Does Adding Baking soda to soaking beans reduce raffinose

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Does Adding Baking Soda to Soaking Beans Reduce Gas?

 

Beans straddle both the protein and the vegetable food groups. They’re loaded with protein, iron, and zinc, as you might expect from other protein sources like meat, but legumes also contain nutrients that are concentrated in the vegetable kingdom, including fiber, folate, and potassium. You get the best of both worlds with beans, all the while enjoying foods that are naturally low in saturated fat and sodium and free of cholesterol.

 

How Much Baking Soda Do You Add To Beans To Prevent Gas?

Research dating back more than 25 years (“Effect of Processing on Flatus-Producing Factors in Legumes“) found that adding baking soda to the soak water of dried beans before cooking (about 1/16 teaspoon per quart) significantly decreases the content of the raffinose family of sugars.

 

Why Do Beans Cause Flatulence?

As I discuss in the article Beans and Gas: Clearing the Air, the main source of gas is the normal bacterial fermentation in our colon of undigested sugars.

Beans have been christened the musical fruit, but a randomized controlled crossover study published last week, “Perceptions of flatulence from bean consumption among adults in 3 feeding studies,” concluded “People’s concerns about excessive flatulence from eating beans may be exaggerated.”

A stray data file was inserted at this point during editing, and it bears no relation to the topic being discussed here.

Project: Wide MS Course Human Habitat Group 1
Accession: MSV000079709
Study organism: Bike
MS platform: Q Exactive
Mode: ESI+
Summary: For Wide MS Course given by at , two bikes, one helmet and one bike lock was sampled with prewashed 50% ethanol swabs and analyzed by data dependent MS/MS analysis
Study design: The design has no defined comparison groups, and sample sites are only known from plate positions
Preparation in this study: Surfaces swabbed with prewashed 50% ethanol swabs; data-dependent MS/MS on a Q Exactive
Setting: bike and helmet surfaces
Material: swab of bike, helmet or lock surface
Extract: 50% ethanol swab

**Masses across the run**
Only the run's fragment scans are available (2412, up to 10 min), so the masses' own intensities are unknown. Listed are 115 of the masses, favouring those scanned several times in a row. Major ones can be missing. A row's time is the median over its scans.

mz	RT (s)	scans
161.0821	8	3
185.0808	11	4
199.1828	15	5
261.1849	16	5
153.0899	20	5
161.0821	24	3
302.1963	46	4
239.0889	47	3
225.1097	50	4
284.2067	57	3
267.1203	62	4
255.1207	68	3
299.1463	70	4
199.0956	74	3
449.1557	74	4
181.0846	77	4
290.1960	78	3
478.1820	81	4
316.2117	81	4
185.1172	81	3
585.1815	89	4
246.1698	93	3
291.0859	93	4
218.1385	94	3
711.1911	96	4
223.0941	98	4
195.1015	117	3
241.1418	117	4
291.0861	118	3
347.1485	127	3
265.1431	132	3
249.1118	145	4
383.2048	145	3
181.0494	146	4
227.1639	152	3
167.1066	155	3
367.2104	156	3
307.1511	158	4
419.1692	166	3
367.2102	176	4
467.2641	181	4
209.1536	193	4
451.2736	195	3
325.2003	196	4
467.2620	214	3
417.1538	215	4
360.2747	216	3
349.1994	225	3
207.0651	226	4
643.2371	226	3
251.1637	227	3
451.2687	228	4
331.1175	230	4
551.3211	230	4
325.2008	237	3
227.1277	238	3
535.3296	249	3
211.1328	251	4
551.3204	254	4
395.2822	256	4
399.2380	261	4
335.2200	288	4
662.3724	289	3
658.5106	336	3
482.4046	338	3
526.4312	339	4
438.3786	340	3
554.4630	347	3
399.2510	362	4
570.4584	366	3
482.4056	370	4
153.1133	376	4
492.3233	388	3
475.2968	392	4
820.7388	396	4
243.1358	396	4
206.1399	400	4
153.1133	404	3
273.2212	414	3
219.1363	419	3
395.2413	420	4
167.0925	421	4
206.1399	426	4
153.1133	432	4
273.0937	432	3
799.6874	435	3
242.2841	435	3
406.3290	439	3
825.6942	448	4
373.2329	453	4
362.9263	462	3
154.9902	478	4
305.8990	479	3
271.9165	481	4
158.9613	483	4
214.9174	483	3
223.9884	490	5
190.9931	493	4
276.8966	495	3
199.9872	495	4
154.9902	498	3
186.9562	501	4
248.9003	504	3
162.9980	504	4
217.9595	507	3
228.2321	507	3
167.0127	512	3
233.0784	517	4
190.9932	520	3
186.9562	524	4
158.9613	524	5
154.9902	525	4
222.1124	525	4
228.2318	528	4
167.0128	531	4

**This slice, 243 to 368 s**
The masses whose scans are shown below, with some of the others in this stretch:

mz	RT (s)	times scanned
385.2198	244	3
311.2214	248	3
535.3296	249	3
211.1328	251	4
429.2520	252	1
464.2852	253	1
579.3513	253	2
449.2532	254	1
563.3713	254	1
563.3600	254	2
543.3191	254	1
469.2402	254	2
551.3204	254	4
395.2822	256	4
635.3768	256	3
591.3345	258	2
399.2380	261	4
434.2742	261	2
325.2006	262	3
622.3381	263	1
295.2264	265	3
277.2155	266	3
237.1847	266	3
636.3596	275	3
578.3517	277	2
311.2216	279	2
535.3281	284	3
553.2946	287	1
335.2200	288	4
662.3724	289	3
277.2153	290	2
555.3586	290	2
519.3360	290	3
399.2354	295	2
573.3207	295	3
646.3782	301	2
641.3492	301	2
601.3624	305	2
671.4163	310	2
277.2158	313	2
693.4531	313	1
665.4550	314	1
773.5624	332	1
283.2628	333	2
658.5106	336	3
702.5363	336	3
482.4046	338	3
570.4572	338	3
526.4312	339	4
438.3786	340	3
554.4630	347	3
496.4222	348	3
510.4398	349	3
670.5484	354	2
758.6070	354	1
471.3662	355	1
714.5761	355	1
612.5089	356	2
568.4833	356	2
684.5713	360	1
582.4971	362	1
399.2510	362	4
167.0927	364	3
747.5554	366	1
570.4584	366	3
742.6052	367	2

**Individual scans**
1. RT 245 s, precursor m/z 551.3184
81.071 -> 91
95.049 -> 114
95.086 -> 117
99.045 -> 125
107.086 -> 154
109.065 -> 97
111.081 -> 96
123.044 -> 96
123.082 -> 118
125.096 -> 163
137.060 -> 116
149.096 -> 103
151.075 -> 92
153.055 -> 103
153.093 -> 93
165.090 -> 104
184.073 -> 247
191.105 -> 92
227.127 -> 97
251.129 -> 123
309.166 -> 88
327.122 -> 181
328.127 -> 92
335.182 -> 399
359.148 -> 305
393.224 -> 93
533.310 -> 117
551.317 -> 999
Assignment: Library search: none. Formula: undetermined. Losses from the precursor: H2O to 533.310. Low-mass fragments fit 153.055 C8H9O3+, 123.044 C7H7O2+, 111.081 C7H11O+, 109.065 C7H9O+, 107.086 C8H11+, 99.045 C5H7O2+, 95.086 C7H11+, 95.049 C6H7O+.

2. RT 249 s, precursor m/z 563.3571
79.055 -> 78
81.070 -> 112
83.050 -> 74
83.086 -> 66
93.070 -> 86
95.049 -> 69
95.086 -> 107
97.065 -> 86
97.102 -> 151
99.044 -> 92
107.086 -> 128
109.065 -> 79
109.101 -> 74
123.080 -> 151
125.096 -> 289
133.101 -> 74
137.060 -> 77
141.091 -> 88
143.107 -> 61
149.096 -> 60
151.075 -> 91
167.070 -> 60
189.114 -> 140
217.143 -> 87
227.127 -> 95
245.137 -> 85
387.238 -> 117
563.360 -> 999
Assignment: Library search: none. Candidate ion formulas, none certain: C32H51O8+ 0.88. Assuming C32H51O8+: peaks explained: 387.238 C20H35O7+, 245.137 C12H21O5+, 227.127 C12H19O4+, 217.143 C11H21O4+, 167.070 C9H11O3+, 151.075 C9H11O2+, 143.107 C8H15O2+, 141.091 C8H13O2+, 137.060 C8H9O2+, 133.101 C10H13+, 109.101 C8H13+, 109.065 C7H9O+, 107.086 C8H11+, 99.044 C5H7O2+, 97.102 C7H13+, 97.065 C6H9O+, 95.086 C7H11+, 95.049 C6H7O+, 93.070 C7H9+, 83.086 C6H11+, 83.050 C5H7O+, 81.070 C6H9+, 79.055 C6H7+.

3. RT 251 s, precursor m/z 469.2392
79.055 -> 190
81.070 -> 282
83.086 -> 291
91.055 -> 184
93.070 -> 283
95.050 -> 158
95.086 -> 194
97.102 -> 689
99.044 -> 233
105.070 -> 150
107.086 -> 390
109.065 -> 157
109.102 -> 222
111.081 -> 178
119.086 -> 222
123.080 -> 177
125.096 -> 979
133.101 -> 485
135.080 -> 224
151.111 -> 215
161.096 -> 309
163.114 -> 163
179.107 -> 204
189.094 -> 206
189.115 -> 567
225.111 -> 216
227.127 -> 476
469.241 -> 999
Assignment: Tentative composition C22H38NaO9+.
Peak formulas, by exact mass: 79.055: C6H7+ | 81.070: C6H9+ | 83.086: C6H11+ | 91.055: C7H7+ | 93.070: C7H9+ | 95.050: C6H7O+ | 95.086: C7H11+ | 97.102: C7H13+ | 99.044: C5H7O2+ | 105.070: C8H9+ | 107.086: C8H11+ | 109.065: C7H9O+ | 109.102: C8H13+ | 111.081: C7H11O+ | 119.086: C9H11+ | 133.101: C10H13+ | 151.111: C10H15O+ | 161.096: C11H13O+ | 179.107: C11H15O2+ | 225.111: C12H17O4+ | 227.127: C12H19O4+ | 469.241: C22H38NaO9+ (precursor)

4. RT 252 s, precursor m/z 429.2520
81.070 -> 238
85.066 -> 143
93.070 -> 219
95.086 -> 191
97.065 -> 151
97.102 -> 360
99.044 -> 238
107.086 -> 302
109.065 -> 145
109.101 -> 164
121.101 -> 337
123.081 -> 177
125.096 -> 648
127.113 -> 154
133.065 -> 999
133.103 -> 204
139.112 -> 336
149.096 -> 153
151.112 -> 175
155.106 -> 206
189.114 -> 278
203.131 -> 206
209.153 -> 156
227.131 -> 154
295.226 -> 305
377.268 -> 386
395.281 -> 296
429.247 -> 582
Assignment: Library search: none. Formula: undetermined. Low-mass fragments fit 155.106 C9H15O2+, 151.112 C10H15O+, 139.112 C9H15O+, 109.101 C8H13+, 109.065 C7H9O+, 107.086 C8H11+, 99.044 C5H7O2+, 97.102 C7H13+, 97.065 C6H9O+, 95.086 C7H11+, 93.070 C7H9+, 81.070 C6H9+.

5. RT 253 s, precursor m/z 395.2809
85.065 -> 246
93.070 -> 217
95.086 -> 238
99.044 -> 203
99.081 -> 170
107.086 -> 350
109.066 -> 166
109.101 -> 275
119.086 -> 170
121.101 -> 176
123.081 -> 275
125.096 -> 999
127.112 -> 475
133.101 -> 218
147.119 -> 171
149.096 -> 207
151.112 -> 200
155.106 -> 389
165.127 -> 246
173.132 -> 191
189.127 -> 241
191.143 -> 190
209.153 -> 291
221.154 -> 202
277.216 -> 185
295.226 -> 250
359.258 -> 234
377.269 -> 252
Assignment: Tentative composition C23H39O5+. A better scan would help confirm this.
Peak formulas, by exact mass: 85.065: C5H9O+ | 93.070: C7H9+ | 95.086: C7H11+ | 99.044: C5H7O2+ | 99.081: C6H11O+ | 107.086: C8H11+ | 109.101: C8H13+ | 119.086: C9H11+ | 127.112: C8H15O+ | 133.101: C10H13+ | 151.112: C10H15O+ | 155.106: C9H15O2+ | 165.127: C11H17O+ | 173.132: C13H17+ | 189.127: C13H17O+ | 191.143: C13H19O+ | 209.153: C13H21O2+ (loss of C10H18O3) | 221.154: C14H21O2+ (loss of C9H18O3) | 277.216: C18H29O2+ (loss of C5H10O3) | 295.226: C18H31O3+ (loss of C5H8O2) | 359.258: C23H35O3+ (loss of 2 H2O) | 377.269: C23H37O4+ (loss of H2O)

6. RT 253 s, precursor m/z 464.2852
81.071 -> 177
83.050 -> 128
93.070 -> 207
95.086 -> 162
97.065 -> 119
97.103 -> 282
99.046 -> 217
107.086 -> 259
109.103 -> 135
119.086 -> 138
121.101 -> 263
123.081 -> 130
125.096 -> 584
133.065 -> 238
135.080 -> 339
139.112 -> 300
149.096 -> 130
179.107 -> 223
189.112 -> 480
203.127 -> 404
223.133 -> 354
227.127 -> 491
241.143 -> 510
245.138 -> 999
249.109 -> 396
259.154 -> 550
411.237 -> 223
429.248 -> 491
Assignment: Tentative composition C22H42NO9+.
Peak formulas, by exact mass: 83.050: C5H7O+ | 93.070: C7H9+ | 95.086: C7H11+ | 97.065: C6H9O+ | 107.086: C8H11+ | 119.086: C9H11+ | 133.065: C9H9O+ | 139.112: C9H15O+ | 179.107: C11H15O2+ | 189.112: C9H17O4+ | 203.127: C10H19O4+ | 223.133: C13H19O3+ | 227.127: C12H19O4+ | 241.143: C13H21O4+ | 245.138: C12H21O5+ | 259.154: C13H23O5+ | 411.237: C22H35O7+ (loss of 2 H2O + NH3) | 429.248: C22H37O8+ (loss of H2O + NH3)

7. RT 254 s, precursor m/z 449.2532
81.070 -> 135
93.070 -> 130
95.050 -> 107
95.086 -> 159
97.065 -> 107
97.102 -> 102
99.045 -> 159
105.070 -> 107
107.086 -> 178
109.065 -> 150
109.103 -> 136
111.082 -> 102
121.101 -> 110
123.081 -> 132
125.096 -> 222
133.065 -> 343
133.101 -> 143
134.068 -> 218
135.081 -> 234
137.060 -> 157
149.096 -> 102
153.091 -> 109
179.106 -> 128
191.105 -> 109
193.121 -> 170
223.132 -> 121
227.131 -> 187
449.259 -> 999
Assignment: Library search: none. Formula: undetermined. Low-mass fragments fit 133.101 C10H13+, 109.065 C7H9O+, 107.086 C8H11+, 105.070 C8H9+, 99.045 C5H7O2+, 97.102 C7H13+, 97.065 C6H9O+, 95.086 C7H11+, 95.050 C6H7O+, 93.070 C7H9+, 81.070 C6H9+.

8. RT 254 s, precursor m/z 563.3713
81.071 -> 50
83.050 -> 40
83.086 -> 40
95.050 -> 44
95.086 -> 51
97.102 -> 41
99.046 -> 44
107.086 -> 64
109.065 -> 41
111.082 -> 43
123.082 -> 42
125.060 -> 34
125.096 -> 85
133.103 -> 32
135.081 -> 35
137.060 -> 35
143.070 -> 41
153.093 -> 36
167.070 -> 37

During the first week, 35% reported increased flatulence but that fell to 15% by week three, 5% by week five, and 3% by week eight. Long-term, most people bulking up on high-fiber foods do not appear to have significantly increased problems with gas.

In the beginning, though, “A little bit of extra flatulence,” reads the Harvard Health Letter, “could be an indication that you’re eating the way you should!” The buoyancy of floating stools from trapped gasses can in fact be seen as a sign of adequate fiber intake. The indigestible sugars in beans that make it down to our colon may even function as prebiotics to feed our good bacteria and make for a healthier colon.

 

We should all try to get three servings a day. A serving is defined as a quarter cup of hummus or bean dip; a half cup of cooked beans, split peas, lentils, tofu, or tempeh; or a full cup of fresh peas or sprouted lentils. Check out our Black Bean Burger and Unfried Refried Beans recipes for some ideas.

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Michael Greger M.D., FACLM

Michael Greger, M.D. FACLM, is a physician, New York Times bestselling author, and internationally recognized professional speaker on a number of important public health issues. Dr. Greger has lectured at the Conference on World Affairs, the National Institutes of Health, and the International Bird Flu Summit, testified before Congress, appeared on The Dr. Oz Show and The Colbert Report, and was invited as an expert witness in defense of Oprah Winfrey at the infamous "meat defamation" trial.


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